Buddhism in China

Essential Question

How did Buddhism spread and change in China during the Han Dynasty?

Buddhism in China

Buddhism is a system of beliefs that developed around the teachings of Siddhartha Gautama, known as the Buddha, or “the Enlightened One.” The Buddha lived in India between the sixth and fourth centuries B.C. For the first 200 years after the Buddha's death, Buddhism stayed just in India. Starting in the third century B.C., it began to spread outside India's borders.

According to tradition, Buddhism was introduced into China after the Han emperor Mingdi (58–75 A.D.) had a startling dream. In his dream, the Buddha appeared to Mingdi as a flying golden god. Convinced this was a sign and that the Buddha was communicating with him directly, the emperor sent a group of men to India. They returned to China with the holy texts of Buddhism.

In fact, Buddhism entered China slowly and in stages. It was introduced primarily via Central Asia, and later by way of the Silk Road and other Southeast Asian trade routes. Around the first century A.D., trade between India and China brought Indian people and ideas into China.

Over time, the Han government becameless stable. People ignored laws, and violence was common. As rebellions flared up, millions of peasants went hungry. Life became violent and uncertain. Many Chinese looked to Daoism or Confucianism to find out why they had to suffer so much, but they didn't find helpful answers.

Buddhism seemed to provide more hope than the traditional Chinese beliefs did. It offered rebirth and relief from suffering. This promise was a major reason the Chinese people embraced Buddhism. However, while popular, Buddhism did not become the major faith of China until the fourth and fifth centuries.

At first, Indian Buddhists had trouble explaining their religion to the Chinese. Then they used ideas found in Daoism to help describe Buddhist beliefs. Buddhism in China was deeply affected by ideas borrowed from Chinese Daoism. Both religions, Daoism and Buddhism, were taught according to similar ideas. It was widely believed that Laozi, the founder of Taoism, had been reborn in India as the Buddha. Many Chinese emperors venerated Laozi and the Buddha on the same altar.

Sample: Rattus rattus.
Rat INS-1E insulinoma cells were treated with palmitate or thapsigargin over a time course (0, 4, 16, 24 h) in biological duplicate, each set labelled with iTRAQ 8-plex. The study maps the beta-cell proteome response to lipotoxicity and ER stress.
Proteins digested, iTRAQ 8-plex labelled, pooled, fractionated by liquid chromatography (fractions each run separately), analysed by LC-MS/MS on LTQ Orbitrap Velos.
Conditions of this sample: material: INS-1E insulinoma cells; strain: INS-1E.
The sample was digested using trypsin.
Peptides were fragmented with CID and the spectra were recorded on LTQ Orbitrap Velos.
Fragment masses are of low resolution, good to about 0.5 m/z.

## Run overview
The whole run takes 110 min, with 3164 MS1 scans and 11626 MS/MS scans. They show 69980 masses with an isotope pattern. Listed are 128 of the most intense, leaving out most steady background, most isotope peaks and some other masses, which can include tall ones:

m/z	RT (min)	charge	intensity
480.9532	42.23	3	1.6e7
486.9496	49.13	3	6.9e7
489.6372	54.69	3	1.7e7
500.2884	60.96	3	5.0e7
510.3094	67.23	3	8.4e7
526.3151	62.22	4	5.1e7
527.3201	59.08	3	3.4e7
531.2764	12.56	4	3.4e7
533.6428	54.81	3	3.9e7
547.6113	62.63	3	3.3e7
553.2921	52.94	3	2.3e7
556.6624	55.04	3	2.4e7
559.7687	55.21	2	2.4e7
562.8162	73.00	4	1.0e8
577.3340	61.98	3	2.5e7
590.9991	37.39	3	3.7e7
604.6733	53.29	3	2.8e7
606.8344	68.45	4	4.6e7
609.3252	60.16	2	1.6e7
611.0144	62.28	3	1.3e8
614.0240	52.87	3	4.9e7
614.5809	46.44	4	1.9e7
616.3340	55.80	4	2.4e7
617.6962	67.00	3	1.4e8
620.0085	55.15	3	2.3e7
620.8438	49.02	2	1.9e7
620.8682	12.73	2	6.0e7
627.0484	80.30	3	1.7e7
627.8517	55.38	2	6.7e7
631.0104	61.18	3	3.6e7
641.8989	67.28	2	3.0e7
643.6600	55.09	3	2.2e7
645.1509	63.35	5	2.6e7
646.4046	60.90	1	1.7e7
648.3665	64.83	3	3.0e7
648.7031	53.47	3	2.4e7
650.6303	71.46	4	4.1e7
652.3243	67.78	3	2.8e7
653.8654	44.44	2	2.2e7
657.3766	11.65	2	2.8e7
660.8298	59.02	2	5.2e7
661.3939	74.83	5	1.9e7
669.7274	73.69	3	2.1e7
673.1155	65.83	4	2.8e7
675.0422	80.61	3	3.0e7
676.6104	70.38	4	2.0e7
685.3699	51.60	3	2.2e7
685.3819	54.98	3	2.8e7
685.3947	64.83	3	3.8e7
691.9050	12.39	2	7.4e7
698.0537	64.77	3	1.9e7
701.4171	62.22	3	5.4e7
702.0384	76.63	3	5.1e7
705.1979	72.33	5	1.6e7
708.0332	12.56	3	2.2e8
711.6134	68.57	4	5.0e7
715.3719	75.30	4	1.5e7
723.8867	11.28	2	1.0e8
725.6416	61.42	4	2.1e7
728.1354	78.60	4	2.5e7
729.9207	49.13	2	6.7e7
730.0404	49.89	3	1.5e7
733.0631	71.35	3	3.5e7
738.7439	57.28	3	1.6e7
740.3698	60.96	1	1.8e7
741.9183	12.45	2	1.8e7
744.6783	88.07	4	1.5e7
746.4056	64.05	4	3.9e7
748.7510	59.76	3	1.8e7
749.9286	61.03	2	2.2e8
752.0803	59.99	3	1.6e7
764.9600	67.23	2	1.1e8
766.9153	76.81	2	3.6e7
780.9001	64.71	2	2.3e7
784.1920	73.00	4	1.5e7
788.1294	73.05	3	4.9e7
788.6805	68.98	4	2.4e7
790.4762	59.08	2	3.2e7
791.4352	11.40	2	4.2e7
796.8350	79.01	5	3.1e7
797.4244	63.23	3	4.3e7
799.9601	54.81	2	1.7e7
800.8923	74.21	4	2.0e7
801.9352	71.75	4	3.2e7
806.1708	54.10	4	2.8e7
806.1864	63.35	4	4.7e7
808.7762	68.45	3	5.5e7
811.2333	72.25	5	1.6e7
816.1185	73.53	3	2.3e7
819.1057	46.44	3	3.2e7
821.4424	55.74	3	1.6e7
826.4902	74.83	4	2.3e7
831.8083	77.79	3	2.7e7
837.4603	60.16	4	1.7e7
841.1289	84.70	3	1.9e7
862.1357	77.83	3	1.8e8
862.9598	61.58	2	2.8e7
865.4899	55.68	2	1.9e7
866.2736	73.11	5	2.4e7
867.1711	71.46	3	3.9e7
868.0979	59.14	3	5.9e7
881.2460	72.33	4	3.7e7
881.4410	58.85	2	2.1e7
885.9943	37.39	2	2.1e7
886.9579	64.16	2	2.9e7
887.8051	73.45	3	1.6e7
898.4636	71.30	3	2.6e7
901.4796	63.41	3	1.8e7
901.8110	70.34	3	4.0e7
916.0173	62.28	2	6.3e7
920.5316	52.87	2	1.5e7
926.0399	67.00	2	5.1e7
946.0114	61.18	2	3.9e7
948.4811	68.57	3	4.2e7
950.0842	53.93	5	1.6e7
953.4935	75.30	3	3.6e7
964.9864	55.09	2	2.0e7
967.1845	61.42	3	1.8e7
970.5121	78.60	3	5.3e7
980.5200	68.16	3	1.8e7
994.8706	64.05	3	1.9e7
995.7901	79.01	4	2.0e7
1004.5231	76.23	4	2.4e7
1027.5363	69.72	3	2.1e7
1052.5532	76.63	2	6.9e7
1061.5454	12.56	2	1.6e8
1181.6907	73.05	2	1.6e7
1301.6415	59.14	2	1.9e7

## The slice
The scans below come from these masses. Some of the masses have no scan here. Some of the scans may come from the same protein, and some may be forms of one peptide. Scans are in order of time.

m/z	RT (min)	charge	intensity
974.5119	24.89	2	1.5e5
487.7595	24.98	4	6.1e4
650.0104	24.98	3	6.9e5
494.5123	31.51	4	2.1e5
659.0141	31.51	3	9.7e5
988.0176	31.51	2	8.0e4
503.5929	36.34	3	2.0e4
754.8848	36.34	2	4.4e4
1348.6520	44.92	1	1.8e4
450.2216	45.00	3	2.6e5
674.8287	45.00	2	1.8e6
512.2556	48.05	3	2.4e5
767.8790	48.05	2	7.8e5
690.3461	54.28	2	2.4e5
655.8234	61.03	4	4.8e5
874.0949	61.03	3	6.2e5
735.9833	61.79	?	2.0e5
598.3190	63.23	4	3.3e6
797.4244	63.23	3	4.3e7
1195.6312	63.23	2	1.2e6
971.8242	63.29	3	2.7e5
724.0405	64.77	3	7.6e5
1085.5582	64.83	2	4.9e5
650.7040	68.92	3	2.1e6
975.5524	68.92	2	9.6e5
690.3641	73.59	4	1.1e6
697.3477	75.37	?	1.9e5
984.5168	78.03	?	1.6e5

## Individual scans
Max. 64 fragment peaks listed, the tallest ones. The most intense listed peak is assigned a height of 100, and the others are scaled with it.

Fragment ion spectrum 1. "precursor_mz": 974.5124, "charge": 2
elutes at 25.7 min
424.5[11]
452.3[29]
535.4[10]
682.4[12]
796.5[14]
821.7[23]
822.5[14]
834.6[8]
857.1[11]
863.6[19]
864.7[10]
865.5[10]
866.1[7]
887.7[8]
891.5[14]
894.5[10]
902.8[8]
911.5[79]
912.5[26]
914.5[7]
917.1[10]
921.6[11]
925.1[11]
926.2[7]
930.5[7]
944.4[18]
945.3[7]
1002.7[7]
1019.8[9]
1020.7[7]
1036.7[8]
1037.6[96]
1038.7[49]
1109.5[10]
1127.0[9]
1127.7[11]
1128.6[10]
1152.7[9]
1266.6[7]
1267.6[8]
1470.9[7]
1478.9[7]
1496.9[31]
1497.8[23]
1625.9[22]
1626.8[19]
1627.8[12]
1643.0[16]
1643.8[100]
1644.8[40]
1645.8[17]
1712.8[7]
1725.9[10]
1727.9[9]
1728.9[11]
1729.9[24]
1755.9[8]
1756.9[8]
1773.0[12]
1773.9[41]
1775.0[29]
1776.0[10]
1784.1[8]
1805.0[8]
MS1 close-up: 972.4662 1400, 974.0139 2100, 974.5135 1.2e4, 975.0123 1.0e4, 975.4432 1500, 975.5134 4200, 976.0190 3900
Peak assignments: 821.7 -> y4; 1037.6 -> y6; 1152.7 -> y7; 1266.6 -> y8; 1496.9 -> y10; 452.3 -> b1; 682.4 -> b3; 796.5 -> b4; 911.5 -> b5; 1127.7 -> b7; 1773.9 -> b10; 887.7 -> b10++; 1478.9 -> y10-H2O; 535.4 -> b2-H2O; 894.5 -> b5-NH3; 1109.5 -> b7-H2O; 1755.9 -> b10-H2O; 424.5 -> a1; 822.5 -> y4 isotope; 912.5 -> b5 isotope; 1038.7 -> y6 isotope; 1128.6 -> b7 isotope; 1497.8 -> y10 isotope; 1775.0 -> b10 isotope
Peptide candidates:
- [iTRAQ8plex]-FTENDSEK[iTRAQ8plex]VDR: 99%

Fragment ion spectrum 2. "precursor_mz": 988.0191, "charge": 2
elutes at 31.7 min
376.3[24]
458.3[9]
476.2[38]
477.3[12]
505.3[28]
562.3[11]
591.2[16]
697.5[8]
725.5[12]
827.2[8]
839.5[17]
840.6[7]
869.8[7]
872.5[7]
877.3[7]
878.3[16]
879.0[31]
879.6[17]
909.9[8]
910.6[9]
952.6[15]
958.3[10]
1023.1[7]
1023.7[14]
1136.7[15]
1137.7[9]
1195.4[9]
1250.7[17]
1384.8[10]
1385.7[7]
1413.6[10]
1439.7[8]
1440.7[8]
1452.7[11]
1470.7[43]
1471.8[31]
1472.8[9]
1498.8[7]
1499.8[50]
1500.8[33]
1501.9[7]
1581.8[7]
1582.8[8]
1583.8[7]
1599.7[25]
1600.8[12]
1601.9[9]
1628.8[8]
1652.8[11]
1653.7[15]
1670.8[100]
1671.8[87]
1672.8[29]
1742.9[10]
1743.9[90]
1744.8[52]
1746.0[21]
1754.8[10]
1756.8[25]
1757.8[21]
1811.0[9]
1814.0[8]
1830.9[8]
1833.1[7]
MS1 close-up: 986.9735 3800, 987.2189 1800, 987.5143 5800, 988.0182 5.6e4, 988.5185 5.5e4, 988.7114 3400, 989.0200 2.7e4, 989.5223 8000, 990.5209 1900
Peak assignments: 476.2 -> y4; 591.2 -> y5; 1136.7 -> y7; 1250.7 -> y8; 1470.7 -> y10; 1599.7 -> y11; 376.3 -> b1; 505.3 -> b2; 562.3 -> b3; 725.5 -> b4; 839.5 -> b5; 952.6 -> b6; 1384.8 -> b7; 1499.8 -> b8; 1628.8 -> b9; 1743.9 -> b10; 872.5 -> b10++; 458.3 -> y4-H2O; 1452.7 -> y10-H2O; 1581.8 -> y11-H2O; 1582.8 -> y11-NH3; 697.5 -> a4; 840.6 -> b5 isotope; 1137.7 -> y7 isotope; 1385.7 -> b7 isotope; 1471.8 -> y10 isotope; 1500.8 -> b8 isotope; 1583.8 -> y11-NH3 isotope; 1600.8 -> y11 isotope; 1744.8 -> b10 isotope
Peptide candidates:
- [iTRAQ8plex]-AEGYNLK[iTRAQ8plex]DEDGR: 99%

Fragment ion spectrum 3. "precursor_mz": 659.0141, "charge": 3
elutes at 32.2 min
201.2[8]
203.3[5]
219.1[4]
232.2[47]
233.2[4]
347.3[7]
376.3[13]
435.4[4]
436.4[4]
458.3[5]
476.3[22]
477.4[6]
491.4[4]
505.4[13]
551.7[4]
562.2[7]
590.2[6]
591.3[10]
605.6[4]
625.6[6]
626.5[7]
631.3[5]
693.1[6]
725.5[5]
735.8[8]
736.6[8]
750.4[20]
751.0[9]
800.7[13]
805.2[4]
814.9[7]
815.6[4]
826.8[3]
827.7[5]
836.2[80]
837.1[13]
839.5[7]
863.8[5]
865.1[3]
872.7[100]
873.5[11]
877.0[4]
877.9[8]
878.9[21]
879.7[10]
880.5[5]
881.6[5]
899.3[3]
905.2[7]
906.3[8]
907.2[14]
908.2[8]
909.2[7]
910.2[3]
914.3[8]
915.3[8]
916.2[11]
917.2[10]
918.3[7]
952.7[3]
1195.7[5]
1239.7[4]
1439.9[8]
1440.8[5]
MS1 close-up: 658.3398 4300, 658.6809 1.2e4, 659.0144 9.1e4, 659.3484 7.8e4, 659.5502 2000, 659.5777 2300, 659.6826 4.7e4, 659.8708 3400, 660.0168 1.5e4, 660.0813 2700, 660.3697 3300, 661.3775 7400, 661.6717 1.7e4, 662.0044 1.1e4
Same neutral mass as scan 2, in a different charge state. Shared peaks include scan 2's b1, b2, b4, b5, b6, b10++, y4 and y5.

After the Han period, Buddhist monks were often used by non-Chinese emperors in the north of China because they supposedly were skilled in magic. At the same time, in the south, more scholars became interested in Buddhism.

During the fifth and sixth centuries A.D., Buddhist schools from India were opened in China. New Chinese schools also began to be formed. Buddhist monasteries sprang up everywhere, and Buddhism became established among the farmers and the poor. During the Sui dynasty (581–618 A.D.), Buddhism became an official religion of the dynasty.

Buddhism's introduction to China is an example of diffusion, the spread of ideas from one culture to another. Elements of Chinese culture changed in response to the new faith. For example, scholars translated Buddhist texts into Chinese. Many Chinese became Buddhist monks and nuns. Artists carved towering statues of Buddha into mountain walls.

Excerpt from Newsela "How Buddhism came to China"

Discussion Questions

  • How did Buddhism reach China?

  • How did Buddhism spread throughout China and mix with other systems of belief?

  • Why did some Chinese rules oppose Buddhism at first?

Activity 2: How did Buddhism spread to and in China?

Using the information from this lesson, answer the questions in a thinking map. Complete this assignment digitally or on paper. It will be collected in your portfolio.

Extension Activities